There are almost no permanent buildings in Yida. Even at the Samaritan’s Purse base, the group’s nerve center is housed in an open-air shelter built out of logs and straw. As he shows me around the camp, base manager Conor Lucas-Roberts guides me through a landscape of flat, dusty expanses interrupted by leafless trees and 15-foot dirt pillars constructed by termites. The area is pockmarked with foxholes. Antonovs occasionally fly over the camp, a blunt reminder from Khartoum that they could pulverize Yida if they wanted to.
Lucas-Roberts seems unfazed by all this. Even in the intense heat he conducts himself more like a seasoned diplomat than a 29-year-old recently discharged from the military. But as a logistics officer in the Marine Corps, he worked in an environment possibly even more oppressive than Yida—Iraq. “There was an equal amount of stress psychologically,” Lucas-Roberts says, when asked to compare his time with Samaritan’s Purse with his military service. “In combat, you’re worried about your life and the lives of those around you. Here you worry about the same things, but it’s for other people, for the people you’re serving.”
The former Marine says that 100 new refugees arrive in Yida each day. Because of the north’s blockade on humanitarian aid and observers, the flow of refugees is among the only empirical means of measuring the severity of the conflict. The political consequences of the war are less of a mystery.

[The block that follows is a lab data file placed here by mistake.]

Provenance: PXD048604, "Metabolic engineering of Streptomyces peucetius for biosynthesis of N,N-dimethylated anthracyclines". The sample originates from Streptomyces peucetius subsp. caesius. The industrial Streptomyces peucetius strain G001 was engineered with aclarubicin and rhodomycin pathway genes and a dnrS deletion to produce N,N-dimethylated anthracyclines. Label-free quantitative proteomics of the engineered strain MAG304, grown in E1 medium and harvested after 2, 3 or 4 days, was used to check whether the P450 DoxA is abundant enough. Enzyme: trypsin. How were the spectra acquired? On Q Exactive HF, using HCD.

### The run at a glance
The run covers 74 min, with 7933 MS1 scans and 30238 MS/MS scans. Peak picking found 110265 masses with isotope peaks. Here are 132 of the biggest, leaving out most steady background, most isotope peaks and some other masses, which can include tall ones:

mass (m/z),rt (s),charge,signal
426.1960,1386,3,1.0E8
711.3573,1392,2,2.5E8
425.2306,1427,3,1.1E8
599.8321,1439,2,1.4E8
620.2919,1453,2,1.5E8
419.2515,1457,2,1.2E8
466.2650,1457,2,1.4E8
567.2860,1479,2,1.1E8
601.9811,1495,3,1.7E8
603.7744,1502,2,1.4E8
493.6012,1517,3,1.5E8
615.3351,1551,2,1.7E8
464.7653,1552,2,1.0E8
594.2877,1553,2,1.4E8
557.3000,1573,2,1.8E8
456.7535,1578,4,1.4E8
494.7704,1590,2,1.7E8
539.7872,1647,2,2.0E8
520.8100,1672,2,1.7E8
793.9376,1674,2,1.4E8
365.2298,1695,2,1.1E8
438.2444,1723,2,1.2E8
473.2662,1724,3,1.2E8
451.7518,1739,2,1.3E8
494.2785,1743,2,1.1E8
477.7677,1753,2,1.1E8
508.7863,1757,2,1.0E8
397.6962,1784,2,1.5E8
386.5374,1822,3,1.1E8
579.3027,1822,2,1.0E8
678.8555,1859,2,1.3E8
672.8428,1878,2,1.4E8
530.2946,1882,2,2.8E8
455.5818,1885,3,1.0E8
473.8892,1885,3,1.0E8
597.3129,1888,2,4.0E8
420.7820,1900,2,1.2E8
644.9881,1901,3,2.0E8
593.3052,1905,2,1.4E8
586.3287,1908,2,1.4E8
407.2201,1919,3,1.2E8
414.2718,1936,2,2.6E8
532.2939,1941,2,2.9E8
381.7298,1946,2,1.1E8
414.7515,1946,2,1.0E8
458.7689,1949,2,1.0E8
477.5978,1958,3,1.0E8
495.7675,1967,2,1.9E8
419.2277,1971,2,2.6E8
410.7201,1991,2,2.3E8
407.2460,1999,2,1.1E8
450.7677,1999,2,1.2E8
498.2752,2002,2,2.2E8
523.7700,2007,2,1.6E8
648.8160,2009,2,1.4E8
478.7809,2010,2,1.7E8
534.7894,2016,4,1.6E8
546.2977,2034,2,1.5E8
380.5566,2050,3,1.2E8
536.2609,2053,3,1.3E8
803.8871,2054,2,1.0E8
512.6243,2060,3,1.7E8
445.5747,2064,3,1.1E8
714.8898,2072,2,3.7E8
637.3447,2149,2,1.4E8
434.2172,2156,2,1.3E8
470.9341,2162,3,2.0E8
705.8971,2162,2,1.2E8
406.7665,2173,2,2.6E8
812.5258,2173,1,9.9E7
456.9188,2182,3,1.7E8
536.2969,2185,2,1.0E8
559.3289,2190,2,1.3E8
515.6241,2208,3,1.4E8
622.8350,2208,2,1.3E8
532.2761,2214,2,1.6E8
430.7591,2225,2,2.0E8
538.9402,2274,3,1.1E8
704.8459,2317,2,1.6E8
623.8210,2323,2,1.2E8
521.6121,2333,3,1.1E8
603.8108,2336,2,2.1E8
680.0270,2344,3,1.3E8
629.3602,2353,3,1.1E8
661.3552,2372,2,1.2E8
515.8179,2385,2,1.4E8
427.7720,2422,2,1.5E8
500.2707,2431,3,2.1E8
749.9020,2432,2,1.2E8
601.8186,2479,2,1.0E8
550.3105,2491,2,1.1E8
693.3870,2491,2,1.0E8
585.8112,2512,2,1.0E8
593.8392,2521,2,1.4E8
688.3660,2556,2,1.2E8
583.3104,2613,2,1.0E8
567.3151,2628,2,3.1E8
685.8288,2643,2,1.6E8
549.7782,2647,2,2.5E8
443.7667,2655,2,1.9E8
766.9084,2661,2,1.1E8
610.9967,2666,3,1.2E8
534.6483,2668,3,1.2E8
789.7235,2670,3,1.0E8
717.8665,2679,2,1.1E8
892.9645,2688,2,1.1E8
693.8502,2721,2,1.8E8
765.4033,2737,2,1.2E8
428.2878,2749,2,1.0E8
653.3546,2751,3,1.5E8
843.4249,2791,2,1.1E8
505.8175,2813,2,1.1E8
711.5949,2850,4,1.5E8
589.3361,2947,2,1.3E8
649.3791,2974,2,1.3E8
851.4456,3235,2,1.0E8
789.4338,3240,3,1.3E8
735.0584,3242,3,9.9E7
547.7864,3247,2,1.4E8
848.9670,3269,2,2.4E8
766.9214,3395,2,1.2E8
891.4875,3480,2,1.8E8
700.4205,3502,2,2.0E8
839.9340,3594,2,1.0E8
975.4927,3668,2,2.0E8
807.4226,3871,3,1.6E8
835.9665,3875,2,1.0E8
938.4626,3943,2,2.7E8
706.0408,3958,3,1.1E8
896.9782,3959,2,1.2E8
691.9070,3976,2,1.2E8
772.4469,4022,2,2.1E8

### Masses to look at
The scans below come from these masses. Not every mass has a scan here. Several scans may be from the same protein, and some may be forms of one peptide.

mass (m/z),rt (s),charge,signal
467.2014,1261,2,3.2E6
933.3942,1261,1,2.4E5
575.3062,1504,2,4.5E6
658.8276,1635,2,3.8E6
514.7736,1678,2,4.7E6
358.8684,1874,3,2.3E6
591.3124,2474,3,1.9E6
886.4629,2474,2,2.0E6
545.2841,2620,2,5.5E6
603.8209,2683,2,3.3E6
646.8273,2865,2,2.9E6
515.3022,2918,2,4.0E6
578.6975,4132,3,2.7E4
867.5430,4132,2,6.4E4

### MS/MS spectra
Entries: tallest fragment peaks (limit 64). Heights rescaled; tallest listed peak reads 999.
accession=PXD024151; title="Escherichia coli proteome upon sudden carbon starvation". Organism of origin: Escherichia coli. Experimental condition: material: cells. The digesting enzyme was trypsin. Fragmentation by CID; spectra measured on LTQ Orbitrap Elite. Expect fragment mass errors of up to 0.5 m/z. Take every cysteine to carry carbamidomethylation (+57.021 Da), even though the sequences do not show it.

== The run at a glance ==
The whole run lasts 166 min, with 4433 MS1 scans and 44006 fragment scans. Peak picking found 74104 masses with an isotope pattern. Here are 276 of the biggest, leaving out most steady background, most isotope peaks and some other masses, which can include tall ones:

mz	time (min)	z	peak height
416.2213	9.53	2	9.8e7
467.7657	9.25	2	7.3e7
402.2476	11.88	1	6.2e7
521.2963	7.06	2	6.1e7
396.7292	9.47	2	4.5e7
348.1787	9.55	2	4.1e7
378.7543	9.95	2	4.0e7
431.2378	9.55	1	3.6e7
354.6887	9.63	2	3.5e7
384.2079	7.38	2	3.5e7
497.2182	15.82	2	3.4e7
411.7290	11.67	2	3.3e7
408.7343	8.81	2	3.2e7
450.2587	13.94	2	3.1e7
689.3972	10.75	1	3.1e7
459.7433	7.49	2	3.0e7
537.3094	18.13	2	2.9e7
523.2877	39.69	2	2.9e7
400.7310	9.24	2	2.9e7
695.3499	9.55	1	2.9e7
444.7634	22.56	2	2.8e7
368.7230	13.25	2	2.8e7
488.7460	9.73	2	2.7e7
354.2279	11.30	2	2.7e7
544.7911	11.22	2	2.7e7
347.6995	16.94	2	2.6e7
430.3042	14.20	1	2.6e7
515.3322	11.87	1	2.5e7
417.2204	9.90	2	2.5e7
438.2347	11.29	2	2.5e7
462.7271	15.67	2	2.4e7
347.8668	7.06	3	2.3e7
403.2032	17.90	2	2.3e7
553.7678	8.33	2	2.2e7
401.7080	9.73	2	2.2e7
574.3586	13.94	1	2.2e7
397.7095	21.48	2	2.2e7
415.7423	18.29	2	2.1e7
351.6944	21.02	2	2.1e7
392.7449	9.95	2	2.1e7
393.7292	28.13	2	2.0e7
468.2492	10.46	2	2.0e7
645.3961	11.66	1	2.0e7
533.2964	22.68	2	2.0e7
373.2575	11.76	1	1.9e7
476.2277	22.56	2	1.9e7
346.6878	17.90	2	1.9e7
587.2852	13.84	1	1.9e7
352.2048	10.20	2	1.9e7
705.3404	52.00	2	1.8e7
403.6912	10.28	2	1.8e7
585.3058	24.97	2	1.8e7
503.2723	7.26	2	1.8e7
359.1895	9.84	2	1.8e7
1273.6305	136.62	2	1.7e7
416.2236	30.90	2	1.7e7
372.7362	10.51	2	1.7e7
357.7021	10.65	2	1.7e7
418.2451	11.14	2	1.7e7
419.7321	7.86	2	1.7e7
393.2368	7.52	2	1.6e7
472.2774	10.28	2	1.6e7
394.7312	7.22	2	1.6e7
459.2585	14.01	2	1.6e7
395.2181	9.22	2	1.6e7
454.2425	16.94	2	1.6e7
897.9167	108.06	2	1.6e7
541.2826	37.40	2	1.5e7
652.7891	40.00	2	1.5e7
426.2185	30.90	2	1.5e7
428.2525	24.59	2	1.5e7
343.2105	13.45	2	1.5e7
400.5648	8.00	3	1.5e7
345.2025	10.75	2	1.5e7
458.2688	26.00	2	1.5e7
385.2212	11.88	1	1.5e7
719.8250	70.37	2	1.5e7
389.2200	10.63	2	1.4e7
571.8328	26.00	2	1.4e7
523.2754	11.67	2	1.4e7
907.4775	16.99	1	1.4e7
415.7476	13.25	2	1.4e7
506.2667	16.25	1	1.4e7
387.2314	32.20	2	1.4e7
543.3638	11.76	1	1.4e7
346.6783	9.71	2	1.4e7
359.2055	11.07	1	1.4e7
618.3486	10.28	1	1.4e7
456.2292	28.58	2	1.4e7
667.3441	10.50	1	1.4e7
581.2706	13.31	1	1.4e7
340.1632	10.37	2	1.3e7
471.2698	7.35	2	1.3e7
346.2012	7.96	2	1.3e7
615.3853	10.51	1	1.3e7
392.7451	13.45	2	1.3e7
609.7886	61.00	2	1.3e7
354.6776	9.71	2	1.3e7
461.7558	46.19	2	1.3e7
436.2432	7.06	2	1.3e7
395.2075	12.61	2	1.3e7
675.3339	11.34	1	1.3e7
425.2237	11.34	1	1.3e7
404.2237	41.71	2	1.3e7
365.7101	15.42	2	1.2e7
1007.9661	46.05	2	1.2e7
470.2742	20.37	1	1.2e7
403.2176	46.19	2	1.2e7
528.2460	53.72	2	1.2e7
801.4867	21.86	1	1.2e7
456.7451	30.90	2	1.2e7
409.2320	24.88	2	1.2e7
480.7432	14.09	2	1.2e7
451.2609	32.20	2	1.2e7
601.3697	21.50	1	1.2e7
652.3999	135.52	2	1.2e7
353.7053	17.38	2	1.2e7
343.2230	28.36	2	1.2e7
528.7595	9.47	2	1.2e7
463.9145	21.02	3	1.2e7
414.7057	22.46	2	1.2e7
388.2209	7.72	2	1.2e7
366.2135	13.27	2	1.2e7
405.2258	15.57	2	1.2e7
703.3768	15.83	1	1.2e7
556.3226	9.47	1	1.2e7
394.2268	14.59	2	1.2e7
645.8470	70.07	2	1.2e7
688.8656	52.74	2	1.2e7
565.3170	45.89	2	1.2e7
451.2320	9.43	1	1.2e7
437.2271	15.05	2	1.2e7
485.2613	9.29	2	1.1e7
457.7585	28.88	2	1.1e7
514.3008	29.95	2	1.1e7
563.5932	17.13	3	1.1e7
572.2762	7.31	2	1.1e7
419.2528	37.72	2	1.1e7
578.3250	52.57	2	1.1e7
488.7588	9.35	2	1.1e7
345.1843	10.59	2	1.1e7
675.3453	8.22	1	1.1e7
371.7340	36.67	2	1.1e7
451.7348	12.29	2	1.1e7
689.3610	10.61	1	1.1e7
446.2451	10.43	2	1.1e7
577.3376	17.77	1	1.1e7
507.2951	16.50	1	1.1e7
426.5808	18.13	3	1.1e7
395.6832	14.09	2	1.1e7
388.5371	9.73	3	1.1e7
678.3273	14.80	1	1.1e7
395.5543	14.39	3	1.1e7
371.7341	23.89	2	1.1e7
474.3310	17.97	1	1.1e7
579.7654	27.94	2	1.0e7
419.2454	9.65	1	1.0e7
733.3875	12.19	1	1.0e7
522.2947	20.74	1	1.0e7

Khartoum accuses South Sudan of aiding the SPLM‑N and of violating the disputed border. The Sudanese regime now faces armed uprisings in three regions—Darfur, South Kordofan and Blue Nile state—as well as an Arab Spring-style protest movement. Bashir likely views belligerence towards his southern neighbor as a means of self-preservation.
In March, Khartoum bombed oil fields and villages inside South Sudan, and by April, Juba had grown frustrated enough with months of provocation to order its army into Heglig, a disputed oil-producing town claimed by Khartoum. Sudan responded by bombing Bentiu, a state capital deep inside South Sudanese territory. By early May, full-scale war appears to be a real possibility.
So long as the countries consider each other a threat to national security, pressing issues such as oil revenues and the status of southern refugees still living in Sudan will be impossible to resolve. Khartoum and Juba need oil, development, and peace. But as Ofuho suggested, they might both end up going hungry instead.
Ten months into South Sudan’s independence, the hazards of building a Western-leaning country in a region that’s being shaped by conflict, mass migration, and war criminals like Omar al-Bashir are clear. In ten years, South Sudan could be stable and prosperous. It could just as easily become a dysfunctional failed state. Samaritan’s Purse has little control over which course the country will take. The organization can dig wells and rebuild churches, but it cannot solve the oil issue or stop the war in South Kordofan.
Armin Rosen is a New York-based freelance writer. He has written about politics in the Middle East and Africa for publications including the Atlantic’s International channel and Tablet magazine.